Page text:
The Myth of Adolf Hitler’s Nazi Gun Control
Politics| | By Brian Delpozo
Whenever the gun-control debate heats up in the United States — usually after an all-too-common mass shooting — guns rights activists often cite Adolf Hitler’s Nazi Germany gun laws as an example of the dangers of gun control. They claim that these laws, enacted by Hitler himself, disarmed the German people, including minority groups, and made them more vulnerable to oppression and eventually the Holocaust. This historical “fact” often is trumpeted far and wide as an example of what could happen to America with stricter gun-control laws. The problem with that? It’s mostly a myth.
The idea has been propagated by numerous commentators, gun’s rights advocacy groups, politicians, and the NRA. In fact, NRA Executive Vice President Wayne LaPierre discussed the idea in his book Guns, Crime, and Freedom, writing, “In Germany, Jewish extermination began with the Nazi Weapon Law of 1938, signed by Adolf Hitler.”
Many also point to a supposed quote from Adolf Hitler himself, which reads, “This year will go down in history! For the first time, a civilized nation has full gun registration! Our streets will be safer, our police more efficient, and the world will follow our lead into the future!”
However, these arguments are missing several key points. For starters, the Weapon Law of 1938 actually significantly loosened strict German gun laws that had been put into place by the Weimar Republic government in the years following World War I. These Weimar laws included an initial ban on all private firearm ownership, which was later slightly relaxed into a system of strict regulation requiring numerous permits.
The Nazi Weapon Law deregulated this whole system, as well as other changes that made it much easier for others to acquire firearms:
“The 1938 law signed by Hitler that LaPierre mentions in his book basically does the opposite of what he says it did. ‘The 1938 revisions completely deregulated the acquisition and transfer of rifles and shotguns, as well as ammunition,’ [law professor Bernard E.] Harcourt wrote. Meanwhile, many more categories of people, including Nazi party members, were exempted from gun ownership regulations altogether, while the legal age of purchase was lowered from 20 to 18, and permit lengths were extended from one year to three years.”
The idea that armed German Jews specifically would have been able to fight back against the Holocaust is highly unlikely. The Nazi Germany war machine was one of the most powerful military systems ever constructed, especially prior to and in the early years of World War II, and it would have been able to quash almost any armed resistance. In fact, the largest revolt by armed Jewish citizens during the war — the 1943 Warsaw Ghetto Uprising — was ended in less than a month and resulted in the death of 13,000 Jews versus less than 300 Germans.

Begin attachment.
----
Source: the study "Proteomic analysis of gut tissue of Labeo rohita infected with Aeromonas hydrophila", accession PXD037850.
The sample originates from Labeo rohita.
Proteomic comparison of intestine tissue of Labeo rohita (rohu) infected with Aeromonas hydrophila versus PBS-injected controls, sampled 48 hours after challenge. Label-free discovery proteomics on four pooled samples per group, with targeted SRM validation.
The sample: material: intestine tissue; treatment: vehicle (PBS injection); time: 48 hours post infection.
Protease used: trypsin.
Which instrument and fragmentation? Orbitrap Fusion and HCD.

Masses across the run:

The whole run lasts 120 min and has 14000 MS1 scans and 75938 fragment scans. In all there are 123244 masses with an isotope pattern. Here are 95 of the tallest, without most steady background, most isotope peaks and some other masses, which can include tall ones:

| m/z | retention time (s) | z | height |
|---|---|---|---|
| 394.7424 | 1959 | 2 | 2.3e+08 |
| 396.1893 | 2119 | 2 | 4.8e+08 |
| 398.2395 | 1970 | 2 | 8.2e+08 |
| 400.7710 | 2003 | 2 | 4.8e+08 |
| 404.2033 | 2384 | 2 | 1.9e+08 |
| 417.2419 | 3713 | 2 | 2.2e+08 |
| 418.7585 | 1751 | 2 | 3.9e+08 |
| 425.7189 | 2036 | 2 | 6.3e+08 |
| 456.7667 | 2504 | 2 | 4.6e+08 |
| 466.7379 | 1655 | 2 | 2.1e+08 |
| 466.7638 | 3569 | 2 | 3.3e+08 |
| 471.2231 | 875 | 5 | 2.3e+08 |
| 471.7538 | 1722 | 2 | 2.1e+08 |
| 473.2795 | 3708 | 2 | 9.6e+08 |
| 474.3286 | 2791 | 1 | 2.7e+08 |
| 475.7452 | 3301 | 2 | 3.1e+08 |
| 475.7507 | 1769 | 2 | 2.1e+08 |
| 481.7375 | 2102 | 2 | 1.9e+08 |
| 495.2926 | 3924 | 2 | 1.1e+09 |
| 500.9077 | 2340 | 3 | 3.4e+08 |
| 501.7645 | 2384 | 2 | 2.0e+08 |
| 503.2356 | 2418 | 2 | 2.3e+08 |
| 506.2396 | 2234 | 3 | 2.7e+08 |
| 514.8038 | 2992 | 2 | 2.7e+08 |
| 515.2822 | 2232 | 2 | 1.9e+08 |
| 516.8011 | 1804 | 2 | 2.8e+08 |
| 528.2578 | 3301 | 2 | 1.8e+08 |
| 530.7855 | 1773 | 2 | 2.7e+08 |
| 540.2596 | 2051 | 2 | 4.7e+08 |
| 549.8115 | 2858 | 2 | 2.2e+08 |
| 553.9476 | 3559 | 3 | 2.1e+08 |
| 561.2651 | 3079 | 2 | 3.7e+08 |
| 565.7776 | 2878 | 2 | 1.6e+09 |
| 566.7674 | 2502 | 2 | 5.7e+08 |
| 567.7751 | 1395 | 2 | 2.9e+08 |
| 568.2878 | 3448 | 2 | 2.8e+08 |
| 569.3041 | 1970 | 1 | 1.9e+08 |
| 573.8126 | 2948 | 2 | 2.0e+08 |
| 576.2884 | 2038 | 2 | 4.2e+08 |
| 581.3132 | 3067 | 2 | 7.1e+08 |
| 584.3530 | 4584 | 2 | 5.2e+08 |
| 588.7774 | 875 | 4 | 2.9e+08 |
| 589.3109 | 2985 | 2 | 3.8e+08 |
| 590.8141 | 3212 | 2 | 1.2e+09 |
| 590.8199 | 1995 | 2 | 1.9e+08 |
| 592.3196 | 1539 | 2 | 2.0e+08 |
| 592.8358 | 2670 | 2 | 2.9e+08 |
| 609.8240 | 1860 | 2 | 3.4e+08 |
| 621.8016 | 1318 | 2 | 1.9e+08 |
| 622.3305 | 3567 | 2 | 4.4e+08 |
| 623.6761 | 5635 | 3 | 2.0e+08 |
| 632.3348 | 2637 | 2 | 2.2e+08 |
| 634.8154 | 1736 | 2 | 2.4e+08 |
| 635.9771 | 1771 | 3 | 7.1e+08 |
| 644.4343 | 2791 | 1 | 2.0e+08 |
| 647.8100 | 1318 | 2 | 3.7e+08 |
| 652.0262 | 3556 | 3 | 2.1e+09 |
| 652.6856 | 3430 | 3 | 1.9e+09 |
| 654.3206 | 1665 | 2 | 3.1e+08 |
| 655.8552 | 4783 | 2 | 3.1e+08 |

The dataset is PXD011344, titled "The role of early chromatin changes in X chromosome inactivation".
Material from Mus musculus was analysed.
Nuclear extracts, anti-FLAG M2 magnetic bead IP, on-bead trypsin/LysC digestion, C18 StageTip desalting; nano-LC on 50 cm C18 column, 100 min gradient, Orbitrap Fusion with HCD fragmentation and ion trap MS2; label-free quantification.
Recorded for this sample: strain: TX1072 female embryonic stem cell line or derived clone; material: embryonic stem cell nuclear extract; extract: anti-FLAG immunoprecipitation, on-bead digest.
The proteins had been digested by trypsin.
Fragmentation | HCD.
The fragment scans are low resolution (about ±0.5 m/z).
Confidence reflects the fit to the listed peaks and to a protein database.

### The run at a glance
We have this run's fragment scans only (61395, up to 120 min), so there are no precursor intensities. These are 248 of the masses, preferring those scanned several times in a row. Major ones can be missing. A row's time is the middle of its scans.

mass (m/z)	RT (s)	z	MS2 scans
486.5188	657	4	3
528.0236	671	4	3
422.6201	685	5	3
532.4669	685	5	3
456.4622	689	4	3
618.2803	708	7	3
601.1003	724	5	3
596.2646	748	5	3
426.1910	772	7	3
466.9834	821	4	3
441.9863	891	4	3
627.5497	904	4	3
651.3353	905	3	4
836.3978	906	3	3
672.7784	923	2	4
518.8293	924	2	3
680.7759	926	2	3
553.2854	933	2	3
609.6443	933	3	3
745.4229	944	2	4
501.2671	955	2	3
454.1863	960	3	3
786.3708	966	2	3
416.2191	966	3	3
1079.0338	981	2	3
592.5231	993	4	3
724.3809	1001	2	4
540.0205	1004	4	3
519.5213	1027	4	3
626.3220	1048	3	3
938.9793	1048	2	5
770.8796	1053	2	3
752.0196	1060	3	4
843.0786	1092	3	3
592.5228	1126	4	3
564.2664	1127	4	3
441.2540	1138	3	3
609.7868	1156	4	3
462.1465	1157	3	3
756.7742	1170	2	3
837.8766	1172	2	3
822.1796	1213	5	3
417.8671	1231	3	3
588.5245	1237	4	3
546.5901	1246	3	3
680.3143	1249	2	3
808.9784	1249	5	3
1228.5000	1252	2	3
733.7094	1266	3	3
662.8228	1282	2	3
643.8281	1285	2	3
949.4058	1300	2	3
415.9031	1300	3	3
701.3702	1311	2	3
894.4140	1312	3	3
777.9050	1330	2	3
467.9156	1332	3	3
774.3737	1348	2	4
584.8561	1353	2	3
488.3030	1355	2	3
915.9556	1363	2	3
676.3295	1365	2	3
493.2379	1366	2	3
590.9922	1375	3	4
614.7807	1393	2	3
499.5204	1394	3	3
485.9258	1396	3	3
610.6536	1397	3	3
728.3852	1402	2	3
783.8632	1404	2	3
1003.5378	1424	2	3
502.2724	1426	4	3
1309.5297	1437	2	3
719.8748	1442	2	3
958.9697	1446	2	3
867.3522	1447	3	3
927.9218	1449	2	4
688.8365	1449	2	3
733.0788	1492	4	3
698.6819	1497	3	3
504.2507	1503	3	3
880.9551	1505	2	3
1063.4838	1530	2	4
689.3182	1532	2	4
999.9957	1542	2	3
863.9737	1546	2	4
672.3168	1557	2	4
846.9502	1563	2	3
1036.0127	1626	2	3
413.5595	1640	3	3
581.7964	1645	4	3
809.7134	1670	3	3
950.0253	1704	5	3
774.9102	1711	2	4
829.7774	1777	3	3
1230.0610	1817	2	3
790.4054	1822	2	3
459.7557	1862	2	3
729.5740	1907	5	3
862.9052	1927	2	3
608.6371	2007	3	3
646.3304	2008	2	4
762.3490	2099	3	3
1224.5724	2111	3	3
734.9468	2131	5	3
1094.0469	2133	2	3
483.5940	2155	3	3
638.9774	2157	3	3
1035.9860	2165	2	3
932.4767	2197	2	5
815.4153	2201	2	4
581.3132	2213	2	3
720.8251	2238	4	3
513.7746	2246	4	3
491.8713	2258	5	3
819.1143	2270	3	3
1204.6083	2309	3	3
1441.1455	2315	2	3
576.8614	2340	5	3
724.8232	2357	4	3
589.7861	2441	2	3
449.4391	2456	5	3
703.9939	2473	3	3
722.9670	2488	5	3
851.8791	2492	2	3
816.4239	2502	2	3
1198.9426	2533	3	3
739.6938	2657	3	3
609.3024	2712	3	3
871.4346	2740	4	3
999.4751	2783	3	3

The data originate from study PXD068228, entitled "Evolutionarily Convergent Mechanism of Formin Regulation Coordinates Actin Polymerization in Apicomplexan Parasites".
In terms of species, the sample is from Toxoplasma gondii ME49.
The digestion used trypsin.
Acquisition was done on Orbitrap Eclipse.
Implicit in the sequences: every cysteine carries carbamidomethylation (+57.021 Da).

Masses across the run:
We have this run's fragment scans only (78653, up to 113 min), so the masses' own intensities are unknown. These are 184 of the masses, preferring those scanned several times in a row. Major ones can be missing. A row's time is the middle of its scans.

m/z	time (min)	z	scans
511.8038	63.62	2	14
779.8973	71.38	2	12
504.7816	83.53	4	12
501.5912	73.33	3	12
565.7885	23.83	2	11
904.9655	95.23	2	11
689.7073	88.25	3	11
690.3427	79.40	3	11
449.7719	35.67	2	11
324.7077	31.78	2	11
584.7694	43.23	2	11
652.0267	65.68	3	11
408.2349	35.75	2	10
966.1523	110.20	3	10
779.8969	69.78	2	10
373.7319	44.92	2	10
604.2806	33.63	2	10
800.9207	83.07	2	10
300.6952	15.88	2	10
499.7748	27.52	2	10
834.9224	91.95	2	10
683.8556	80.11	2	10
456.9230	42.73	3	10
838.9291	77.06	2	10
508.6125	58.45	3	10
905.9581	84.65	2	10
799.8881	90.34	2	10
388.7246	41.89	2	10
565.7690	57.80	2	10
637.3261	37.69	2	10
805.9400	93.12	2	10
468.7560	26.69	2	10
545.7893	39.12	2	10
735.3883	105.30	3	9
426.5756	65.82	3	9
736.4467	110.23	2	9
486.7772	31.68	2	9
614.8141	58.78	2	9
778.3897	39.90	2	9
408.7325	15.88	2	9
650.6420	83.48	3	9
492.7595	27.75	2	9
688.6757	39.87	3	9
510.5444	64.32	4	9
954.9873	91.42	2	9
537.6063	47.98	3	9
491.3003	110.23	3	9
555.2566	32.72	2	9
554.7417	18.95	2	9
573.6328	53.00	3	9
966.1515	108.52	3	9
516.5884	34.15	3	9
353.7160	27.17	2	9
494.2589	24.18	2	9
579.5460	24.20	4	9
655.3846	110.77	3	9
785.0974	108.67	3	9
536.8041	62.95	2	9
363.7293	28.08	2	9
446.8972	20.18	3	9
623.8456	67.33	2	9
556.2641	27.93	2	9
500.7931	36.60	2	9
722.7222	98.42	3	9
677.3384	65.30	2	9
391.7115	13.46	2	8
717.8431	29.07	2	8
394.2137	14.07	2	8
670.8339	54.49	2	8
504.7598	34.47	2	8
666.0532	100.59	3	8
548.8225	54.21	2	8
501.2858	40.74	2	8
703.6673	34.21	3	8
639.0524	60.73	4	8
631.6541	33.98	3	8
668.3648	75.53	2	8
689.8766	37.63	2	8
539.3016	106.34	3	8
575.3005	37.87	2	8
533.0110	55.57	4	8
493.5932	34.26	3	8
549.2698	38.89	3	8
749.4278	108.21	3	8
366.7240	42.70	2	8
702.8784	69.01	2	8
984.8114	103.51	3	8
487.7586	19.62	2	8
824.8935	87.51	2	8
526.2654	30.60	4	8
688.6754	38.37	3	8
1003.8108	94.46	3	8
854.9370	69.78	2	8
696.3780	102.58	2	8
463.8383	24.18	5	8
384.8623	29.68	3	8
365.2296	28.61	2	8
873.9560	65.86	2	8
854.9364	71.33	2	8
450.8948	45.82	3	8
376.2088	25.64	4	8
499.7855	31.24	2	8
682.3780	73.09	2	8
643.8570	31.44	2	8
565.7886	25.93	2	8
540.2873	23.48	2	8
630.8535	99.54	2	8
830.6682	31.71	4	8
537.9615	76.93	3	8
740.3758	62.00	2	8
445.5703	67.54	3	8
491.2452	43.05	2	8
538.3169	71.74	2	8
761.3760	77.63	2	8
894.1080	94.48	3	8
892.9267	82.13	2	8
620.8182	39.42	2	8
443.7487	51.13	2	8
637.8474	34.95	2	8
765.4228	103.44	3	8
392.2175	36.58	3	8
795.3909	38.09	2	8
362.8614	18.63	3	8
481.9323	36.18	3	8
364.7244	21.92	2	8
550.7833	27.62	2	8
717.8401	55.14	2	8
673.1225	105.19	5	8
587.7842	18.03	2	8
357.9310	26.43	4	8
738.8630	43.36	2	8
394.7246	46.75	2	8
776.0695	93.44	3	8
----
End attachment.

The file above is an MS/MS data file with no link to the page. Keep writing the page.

As Brown University’s Omer Bartov succinctly put it to Salon: “Just imagine the Jews of Germany exercising the right to bear arms and fighting the SA, SS, and the Wehrmacht. The Red Army lost 7 million men fighting the Wehrmacht, despite its tanks and planes and artillery. The Jews with pistols and shotguns would have done better?”
Finally, the popular Adolf Hitler quote used seems to have no basis in fact. For starters, as written above, gun registration was actually instituted by the Weimar government and was relaxed by the Nazis. Furthermore, Harcourt wrote in a 2004 Fordham Law Review article titled On Gun Registration, the NRA, Adolf Hitler, and Nazi Gun Laws: Exploding the Gun Culture Wars (A Call to Historians) that, “It turns out, for example, that Hitler’s infamous quote, rehearsed in so many newspapers, is probably a fraud and was likely never uttered. The citation reference is a jumbled and incomprehensible mess that has never been properly identified or authenticated, and no one has been able to produce a document corresponding to the quote.”
Gun control is one of the most complicated issues in American society, with the desire to uphold second amendment rights at odds with the desire for a safer society and constantly leading to debate. However, the myth of Hitler being a proponent of gun control should be removed from the conversation entirely, as it simply has little to no basis in historical fact.